Wednesday, February 20

FYI: Propellers

By Andrew Spaulding

Propellers are last in your boat’s drive line and often forgotten. This never made much sense to me, since without the props the rest of the boat makes a nice downtown apartment for the summer, but doesn't get you out on the water. Knowing the ins and outs of propellers will help you identify performance and vibration issues that may entice you to have a prop expert take a closer look at your “wheels”. Considering your propellers are the engine’s interface with the water, I want to spend a few sentences describing how they actually work without getting too technical.

The propeller blade acts much like an airplane wing by developing areas of low pressure in front of the prop and a high pressure area behind the prop. This difference in pressure is what pushes an airplane up and your boat forward. How much pressure differential there is depends on the pitch of the propeller and the rpm.

There are many designs of propellers that use different aspects of the prop to achieve their designed performance. The most efficient propeller according to a physicist is one with a single blade. Having a single blade allows the prop to operate in the least disturbed water making it the most efficient. Unfortunately, a single bladed prop would be impossible to balance so prop designers use multiple blades to reduce vibration. By this logic, we would expect boats to only have two bladed props, except that blade area affects the amount of power the propeller can transfer to the water at any given time. Due to the need to transfer large forces to the water larger power boats that are heavy with powerful engines will see 4 and even 5 bladed propellers.

So how do you tell if you have a propeller problem? The first indicator of a propeller problem is variations in a wide open throttle (WOT) test. If your engine goes over the manufacturer’s recommended top operating rpm at WOT, then your propellers are too small in pitch or diameter or both. This situation is commonly referred to as “not having enough prop.” If your engine won’t reach that top operating rpm at WOT you have the opposite problem which is “too much prop.” You should conduct this test once a year and note the engine rpm, boat speed and environmental conditions (waves, air temp, water temp, etc.) at WOT. This is important information to record since if there is ever a change either your props have changed or your engines have changed. If nothing has changed with your props, you just discovered a potential engine problem that you should investigate.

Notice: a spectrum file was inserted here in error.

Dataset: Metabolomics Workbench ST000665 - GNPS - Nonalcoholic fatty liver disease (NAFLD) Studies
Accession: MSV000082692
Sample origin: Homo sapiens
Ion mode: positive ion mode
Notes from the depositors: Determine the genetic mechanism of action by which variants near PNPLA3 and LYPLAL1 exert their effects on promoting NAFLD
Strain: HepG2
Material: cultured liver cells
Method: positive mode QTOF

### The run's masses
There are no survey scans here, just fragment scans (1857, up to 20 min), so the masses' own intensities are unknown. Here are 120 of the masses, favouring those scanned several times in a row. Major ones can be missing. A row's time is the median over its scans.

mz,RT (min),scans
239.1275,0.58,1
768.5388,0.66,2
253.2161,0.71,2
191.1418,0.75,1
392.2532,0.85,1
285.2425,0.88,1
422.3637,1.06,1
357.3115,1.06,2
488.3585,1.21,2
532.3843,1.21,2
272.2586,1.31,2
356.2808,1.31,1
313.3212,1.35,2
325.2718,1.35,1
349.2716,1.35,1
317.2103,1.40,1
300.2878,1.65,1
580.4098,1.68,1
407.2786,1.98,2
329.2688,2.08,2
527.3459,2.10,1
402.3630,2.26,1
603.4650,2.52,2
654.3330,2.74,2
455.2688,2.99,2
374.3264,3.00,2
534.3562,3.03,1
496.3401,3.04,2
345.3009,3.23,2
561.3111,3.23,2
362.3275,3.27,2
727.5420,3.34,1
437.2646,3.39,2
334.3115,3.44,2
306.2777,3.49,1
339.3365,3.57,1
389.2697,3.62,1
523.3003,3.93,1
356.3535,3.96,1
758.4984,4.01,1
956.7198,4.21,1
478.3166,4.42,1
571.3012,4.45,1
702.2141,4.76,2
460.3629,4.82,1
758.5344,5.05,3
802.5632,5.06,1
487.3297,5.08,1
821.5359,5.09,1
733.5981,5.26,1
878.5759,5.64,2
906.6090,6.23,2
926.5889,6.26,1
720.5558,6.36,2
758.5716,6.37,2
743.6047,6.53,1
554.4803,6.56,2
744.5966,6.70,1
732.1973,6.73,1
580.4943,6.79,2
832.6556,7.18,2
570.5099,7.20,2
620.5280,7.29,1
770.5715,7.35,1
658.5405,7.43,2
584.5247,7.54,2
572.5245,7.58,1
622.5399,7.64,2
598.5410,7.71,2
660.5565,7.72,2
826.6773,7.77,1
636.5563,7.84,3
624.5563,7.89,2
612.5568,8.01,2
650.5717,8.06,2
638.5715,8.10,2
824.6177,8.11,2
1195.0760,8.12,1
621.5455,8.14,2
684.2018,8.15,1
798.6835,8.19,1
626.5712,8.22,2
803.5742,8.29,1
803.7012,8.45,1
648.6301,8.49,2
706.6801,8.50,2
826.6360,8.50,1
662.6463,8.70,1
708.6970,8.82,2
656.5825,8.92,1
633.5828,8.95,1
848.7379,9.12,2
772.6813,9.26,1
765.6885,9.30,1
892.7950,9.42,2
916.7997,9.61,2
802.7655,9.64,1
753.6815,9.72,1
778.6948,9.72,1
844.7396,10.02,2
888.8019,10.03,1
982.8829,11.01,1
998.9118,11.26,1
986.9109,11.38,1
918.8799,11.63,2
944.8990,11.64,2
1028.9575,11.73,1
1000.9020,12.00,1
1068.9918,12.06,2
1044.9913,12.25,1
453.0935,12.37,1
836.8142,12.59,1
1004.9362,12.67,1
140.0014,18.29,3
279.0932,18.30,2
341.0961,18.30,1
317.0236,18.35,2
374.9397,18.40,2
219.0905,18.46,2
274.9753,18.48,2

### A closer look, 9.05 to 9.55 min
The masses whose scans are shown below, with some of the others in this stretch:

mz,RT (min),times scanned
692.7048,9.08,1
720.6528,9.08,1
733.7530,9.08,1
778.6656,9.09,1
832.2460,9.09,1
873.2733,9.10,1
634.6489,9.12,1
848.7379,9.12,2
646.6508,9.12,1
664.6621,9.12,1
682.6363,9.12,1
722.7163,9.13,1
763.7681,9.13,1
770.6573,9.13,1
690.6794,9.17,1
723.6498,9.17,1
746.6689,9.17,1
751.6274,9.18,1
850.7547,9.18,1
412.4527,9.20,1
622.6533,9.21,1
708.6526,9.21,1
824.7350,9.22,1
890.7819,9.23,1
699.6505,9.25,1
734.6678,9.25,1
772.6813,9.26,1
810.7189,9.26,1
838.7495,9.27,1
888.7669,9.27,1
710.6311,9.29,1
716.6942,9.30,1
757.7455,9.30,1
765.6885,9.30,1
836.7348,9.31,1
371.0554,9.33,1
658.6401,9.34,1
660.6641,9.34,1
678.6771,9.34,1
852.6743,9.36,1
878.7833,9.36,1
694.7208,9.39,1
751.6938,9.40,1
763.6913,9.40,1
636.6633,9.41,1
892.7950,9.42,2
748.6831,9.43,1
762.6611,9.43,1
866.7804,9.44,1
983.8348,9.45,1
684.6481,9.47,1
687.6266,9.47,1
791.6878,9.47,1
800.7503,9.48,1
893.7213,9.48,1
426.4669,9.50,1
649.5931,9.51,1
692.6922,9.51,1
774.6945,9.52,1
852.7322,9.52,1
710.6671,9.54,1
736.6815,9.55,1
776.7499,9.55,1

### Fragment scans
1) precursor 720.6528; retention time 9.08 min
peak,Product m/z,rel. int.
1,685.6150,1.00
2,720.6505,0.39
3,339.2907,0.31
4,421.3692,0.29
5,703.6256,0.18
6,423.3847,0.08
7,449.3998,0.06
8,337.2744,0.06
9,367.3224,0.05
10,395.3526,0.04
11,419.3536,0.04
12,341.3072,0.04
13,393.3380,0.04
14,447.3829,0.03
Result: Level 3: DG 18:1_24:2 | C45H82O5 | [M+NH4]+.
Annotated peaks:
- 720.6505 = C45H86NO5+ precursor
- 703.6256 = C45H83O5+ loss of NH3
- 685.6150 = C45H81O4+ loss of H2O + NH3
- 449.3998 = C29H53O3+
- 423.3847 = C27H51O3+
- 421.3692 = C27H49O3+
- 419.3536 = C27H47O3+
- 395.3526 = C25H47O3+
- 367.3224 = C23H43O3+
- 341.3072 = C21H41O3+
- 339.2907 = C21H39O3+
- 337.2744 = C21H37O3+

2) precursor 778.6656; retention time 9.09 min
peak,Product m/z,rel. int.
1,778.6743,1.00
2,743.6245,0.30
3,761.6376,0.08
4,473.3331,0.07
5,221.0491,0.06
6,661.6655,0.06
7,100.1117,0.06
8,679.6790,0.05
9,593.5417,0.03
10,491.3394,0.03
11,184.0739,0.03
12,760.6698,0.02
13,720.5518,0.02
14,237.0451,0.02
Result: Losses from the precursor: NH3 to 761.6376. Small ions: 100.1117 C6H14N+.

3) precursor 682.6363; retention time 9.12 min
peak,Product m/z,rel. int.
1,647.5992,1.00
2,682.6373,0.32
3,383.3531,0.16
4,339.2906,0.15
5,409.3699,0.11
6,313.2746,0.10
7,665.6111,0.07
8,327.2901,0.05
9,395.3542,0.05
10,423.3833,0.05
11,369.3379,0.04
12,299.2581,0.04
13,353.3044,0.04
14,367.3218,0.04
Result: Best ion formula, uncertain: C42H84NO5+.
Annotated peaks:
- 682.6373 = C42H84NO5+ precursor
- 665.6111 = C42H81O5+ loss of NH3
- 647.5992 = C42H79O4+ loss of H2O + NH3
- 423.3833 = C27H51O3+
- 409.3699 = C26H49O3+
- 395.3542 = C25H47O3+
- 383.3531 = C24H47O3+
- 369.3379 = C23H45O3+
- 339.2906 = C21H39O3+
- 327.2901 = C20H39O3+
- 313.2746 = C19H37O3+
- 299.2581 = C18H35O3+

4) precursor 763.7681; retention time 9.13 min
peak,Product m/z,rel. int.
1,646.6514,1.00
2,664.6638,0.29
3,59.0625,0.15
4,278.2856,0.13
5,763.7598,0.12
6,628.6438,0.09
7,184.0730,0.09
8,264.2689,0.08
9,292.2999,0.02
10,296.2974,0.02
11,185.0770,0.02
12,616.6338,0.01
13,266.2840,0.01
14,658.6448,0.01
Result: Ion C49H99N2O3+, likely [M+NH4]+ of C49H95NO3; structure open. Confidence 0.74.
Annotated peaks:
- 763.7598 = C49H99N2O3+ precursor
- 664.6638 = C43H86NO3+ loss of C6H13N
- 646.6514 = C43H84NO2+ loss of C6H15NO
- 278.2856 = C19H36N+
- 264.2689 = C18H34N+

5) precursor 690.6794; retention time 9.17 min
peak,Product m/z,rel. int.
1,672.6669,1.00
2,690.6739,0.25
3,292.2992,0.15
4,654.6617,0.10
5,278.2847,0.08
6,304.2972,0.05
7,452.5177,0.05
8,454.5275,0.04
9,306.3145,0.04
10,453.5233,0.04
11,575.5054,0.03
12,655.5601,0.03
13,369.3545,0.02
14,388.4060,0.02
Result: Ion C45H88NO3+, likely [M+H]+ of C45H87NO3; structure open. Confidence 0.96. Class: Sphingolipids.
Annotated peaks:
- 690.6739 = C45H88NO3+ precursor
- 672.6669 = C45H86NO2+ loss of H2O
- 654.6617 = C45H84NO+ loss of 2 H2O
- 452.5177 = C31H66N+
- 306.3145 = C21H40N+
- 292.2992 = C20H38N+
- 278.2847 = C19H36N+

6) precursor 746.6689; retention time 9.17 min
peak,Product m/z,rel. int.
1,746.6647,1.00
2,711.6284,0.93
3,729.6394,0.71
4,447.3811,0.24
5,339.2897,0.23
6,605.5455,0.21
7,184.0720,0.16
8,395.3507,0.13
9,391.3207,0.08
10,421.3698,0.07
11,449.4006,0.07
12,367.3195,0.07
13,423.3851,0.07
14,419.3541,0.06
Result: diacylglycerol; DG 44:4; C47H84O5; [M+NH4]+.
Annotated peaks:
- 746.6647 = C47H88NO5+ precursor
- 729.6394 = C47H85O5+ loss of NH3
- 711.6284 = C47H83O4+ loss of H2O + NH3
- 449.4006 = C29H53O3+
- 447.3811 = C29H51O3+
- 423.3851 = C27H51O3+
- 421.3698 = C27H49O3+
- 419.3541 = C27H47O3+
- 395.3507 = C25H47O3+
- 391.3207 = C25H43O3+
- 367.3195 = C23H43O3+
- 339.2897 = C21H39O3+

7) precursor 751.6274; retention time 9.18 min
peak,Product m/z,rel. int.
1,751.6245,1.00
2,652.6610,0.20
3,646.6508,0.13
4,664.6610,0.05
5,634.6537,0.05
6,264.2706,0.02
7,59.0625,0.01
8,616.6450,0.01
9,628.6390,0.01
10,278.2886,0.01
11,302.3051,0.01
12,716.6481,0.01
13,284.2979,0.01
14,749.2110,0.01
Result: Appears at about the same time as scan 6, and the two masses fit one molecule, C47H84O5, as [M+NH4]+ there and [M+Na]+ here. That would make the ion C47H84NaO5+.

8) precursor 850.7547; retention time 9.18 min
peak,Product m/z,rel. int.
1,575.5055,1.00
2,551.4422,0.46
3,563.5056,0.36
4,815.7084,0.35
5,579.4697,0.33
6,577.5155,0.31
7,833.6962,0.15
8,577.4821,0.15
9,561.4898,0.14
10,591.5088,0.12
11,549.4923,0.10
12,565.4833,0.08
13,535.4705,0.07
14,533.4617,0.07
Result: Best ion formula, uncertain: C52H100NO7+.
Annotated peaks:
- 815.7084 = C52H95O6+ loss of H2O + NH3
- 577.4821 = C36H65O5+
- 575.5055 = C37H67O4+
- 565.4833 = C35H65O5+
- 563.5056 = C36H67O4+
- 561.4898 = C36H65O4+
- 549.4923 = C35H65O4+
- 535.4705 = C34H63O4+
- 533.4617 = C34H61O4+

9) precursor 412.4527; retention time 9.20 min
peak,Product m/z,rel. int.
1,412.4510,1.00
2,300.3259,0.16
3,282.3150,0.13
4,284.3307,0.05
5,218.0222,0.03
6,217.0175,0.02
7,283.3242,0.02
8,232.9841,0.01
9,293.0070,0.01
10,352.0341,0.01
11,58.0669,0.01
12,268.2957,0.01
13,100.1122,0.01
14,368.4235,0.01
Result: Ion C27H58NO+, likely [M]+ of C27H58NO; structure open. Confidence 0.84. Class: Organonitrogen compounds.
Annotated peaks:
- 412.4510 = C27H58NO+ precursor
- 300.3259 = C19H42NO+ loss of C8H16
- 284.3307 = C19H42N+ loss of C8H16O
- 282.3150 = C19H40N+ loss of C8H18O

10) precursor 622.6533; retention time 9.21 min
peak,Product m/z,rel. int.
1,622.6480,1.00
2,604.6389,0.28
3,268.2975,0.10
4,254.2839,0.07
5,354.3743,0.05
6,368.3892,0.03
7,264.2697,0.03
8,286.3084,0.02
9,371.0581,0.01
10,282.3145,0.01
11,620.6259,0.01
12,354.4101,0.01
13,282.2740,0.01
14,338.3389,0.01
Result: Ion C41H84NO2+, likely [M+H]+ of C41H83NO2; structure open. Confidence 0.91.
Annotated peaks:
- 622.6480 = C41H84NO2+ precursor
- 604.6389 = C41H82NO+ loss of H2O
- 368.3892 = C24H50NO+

What else to look for? You don’t need visible damage for the propeller to cause unnecessary vibration. Many times you won’t hear or feel anything in the boat when you run over a half-sunk log or other debris, but you will notice a slight vibration that wasn’t there before. Perhaps it comes and goes with different rpms or you notice it more on one side of the boat than the other. These are signs that you need to get the props to the prop shop. Ignoring a prop vibration can lead to all sorts of long term problems including damage to cutlass bearings, struts and engine mounts.

Other signs that your props are due for a tune are an increase in fuel consumption, cavitation, and difficulty synchronizing your engines. At Crowley’s, we have all of our prop work done by Airmarine right here in Chicago. Click here for Airmarine’s web site. Please contact us if you have propeller related questions. The closer the boating season gets, the busier Airmarine will be, so now is the time to get your wheels in the shop. 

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